60/40 Religion Questioned With US Bonds Set For Historic Third Annual Loss

Last month served as a reminder of the peril inherent in declaring the worst over for bonds. With the European and Chinese economies teetering, US inflation decelerating, signs of softness in the previously bulletproof US labor market becoming more apparent and the Fed likely done raising rates, it's easy (and tempting) to make the bull case. But with market participants still concerned about the read-through for long-end yields of a possible macro regime shift and fiscal largesse, it's risky

Join institutional investors, analysts and strategists from the world's largest banks: Subscribe today for as little as $7/month

View subscription options

Or try one month for FREE with a trial plan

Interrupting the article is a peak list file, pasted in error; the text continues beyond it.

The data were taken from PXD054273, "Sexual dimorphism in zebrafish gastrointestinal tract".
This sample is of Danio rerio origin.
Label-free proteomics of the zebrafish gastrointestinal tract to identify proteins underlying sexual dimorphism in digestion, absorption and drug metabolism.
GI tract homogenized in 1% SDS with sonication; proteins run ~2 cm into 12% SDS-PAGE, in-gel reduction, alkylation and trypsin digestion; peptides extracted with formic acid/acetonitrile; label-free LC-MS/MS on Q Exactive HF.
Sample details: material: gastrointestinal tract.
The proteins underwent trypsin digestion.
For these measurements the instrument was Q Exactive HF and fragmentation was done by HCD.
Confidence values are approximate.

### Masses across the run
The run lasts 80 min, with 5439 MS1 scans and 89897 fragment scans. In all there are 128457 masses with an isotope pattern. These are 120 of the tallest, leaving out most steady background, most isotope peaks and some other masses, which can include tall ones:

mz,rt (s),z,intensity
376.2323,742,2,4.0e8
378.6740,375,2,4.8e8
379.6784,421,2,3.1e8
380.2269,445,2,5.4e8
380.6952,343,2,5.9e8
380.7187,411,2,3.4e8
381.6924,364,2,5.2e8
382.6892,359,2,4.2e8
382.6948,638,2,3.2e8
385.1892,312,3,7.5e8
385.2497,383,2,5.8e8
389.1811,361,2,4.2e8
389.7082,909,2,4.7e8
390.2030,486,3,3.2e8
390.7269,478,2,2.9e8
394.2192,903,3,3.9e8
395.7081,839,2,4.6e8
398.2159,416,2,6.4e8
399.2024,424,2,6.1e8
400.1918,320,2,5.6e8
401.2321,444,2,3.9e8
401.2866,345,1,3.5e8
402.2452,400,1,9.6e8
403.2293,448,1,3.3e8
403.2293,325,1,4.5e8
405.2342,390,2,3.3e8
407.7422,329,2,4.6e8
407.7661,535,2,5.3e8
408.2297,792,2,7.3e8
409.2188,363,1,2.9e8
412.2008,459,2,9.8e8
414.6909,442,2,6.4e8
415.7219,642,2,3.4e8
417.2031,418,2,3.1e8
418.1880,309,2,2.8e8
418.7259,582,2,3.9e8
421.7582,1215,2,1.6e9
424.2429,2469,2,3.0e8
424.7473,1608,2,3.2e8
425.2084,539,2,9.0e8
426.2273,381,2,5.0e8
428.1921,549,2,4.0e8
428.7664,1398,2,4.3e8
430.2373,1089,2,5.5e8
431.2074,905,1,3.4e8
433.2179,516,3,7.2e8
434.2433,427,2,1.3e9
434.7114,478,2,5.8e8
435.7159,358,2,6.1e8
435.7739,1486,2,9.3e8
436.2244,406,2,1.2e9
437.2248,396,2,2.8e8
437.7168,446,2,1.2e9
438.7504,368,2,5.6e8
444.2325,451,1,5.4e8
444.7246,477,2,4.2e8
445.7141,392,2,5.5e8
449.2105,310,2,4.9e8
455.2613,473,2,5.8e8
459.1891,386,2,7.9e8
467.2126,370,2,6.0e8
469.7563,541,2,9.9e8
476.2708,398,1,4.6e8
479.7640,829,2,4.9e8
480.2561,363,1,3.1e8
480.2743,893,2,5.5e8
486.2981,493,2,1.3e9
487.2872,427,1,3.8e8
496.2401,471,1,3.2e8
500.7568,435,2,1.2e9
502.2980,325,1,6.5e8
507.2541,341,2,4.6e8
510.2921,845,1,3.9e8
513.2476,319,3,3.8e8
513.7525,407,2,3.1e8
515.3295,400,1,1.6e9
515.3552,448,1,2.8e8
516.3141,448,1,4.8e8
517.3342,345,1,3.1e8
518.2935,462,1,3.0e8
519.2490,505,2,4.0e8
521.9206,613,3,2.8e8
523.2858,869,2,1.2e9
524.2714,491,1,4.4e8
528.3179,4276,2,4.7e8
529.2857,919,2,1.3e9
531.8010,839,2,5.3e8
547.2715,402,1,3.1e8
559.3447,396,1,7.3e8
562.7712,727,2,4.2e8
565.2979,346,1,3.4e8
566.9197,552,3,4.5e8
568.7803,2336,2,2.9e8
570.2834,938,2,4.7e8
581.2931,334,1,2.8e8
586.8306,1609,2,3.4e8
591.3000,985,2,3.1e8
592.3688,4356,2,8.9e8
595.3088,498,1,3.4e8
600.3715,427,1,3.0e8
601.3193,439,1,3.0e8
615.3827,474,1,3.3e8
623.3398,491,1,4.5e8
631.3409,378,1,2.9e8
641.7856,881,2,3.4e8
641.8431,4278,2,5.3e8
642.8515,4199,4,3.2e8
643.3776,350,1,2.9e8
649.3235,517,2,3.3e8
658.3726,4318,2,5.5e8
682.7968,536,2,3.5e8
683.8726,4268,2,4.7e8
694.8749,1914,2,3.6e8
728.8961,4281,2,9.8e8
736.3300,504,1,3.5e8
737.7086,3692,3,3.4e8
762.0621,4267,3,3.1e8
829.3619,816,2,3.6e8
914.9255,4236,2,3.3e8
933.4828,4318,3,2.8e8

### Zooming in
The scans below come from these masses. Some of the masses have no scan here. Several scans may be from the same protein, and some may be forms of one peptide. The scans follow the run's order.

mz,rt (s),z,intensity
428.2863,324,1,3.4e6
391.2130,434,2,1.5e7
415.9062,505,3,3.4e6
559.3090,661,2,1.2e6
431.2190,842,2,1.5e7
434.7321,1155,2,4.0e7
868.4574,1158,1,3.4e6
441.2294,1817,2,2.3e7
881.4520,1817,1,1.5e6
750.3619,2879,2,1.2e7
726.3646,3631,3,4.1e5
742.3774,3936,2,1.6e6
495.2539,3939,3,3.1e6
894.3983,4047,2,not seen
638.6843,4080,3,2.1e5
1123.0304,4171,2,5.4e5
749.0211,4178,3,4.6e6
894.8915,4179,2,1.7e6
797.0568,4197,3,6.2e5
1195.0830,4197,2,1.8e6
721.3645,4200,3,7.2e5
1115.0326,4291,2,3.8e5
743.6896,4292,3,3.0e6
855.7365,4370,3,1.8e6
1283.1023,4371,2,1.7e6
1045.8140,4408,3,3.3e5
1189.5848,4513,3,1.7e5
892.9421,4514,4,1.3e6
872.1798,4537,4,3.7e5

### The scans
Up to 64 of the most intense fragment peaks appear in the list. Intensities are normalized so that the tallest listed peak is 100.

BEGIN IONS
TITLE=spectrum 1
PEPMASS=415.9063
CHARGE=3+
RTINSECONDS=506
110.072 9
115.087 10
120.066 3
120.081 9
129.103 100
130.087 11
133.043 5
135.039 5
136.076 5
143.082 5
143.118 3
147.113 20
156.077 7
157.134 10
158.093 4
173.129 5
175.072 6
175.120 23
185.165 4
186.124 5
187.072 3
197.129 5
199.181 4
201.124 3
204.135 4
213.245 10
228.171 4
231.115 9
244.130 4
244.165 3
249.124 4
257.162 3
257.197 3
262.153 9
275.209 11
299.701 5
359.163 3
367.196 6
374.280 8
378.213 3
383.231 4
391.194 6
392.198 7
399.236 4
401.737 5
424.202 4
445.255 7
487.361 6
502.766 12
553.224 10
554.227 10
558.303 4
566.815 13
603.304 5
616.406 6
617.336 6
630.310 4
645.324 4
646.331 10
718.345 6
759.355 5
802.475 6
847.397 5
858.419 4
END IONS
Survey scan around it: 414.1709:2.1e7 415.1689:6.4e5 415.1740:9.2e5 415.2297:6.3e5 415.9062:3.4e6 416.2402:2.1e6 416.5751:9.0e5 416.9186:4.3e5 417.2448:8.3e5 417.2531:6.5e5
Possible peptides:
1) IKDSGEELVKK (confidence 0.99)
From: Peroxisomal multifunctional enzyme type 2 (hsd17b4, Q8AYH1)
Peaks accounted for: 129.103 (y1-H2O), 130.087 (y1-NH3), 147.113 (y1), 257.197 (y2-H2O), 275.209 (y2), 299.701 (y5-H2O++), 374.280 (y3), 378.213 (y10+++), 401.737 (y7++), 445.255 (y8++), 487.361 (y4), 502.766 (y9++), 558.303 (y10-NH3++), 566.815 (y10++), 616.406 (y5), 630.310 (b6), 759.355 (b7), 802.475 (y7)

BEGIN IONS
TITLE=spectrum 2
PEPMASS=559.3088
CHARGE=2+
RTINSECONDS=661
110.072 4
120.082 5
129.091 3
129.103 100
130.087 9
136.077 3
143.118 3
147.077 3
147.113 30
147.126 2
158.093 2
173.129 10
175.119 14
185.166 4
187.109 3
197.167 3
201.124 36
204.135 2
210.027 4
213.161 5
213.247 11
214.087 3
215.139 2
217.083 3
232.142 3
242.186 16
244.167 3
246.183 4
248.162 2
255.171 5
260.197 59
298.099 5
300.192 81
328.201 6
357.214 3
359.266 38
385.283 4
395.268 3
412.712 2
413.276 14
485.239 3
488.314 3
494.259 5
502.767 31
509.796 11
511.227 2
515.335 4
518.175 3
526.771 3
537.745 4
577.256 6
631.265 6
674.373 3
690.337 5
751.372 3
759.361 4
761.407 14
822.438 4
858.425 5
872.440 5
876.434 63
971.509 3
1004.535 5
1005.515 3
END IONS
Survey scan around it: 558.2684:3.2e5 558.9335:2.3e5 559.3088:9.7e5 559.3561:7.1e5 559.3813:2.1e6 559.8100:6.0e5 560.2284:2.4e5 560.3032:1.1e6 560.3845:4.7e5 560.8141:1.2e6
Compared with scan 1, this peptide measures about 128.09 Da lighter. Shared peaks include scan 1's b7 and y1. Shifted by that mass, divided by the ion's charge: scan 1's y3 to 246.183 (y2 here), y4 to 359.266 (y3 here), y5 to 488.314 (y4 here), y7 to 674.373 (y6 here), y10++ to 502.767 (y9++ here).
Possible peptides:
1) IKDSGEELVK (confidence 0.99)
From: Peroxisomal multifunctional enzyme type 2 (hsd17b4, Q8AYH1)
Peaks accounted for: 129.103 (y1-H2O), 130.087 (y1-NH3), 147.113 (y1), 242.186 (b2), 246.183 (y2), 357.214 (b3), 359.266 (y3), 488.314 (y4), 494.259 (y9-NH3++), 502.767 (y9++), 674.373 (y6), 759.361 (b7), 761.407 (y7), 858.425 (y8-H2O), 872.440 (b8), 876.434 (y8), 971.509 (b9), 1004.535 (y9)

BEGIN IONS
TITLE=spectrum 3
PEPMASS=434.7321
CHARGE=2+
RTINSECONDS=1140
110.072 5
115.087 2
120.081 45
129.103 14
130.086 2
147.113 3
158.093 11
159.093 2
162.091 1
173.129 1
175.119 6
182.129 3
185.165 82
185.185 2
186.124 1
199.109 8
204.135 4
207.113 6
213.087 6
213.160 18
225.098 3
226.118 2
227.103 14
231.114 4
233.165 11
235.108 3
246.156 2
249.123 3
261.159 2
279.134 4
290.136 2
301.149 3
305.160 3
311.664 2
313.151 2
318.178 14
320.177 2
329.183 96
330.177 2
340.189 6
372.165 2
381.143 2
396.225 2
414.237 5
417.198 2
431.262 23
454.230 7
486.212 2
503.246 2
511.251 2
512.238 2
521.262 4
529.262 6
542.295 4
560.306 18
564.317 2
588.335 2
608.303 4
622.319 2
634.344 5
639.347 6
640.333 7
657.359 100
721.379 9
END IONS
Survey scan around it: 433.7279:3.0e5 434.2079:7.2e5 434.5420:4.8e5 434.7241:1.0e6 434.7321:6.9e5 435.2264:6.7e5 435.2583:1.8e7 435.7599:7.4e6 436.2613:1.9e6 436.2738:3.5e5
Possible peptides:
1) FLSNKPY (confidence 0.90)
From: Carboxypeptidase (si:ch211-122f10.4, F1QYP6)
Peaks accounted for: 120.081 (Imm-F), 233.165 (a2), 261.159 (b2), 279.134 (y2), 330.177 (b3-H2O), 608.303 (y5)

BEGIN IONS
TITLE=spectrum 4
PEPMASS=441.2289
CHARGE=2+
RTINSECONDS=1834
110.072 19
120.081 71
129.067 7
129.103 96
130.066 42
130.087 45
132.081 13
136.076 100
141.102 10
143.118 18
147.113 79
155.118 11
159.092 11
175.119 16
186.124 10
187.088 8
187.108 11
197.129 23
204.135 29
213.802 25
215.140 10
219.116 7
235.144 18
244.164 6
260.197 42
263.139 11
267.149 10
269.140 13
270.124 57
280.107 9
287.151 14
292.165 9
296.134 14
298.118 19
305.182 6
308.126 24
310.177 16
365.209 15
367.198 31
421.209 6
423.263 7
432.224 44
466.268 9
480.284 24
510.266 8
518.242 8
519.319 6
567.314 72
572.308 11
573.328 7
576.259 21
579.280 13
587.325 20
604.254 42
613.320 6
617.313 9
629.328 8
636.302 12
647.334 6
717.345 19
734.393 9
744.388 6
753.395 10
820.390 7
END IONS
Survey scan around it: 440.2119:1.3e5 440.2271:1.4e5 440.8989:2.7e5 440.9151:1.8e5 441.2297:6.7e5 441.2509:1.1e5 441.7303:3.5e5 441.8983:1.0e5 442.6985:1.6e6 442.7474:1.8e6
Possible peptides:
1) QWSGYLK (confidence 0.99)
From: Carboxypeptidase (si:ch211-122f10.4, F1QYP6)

Already have an account? log in

Speak your mind

This site uses Akismet to reduce spam. Learn how your comment data is processed.

One thought on “60/40 Religion Questioned With US Bonds Set For Historic Third Annual Loss

  1. Interesting. In my case, the distribution yields from my equities portfolio, about 30% of the total, are lower than my fixed income distribution yields. Both are near 5.5%. Right now the unrealized losses from three years of the Fed are just perfectly covered by my unrealized equity gains. I’ve been thinking maybe fate has shined its face my way once again. I’ll be 80 next year so maybe it’s a good time to cash out with no net gains/losses and move everything to tax free munis. Nice returns and no taxes. Be a messy tax return but not a bad result.

NEWSROOM crewneck & prints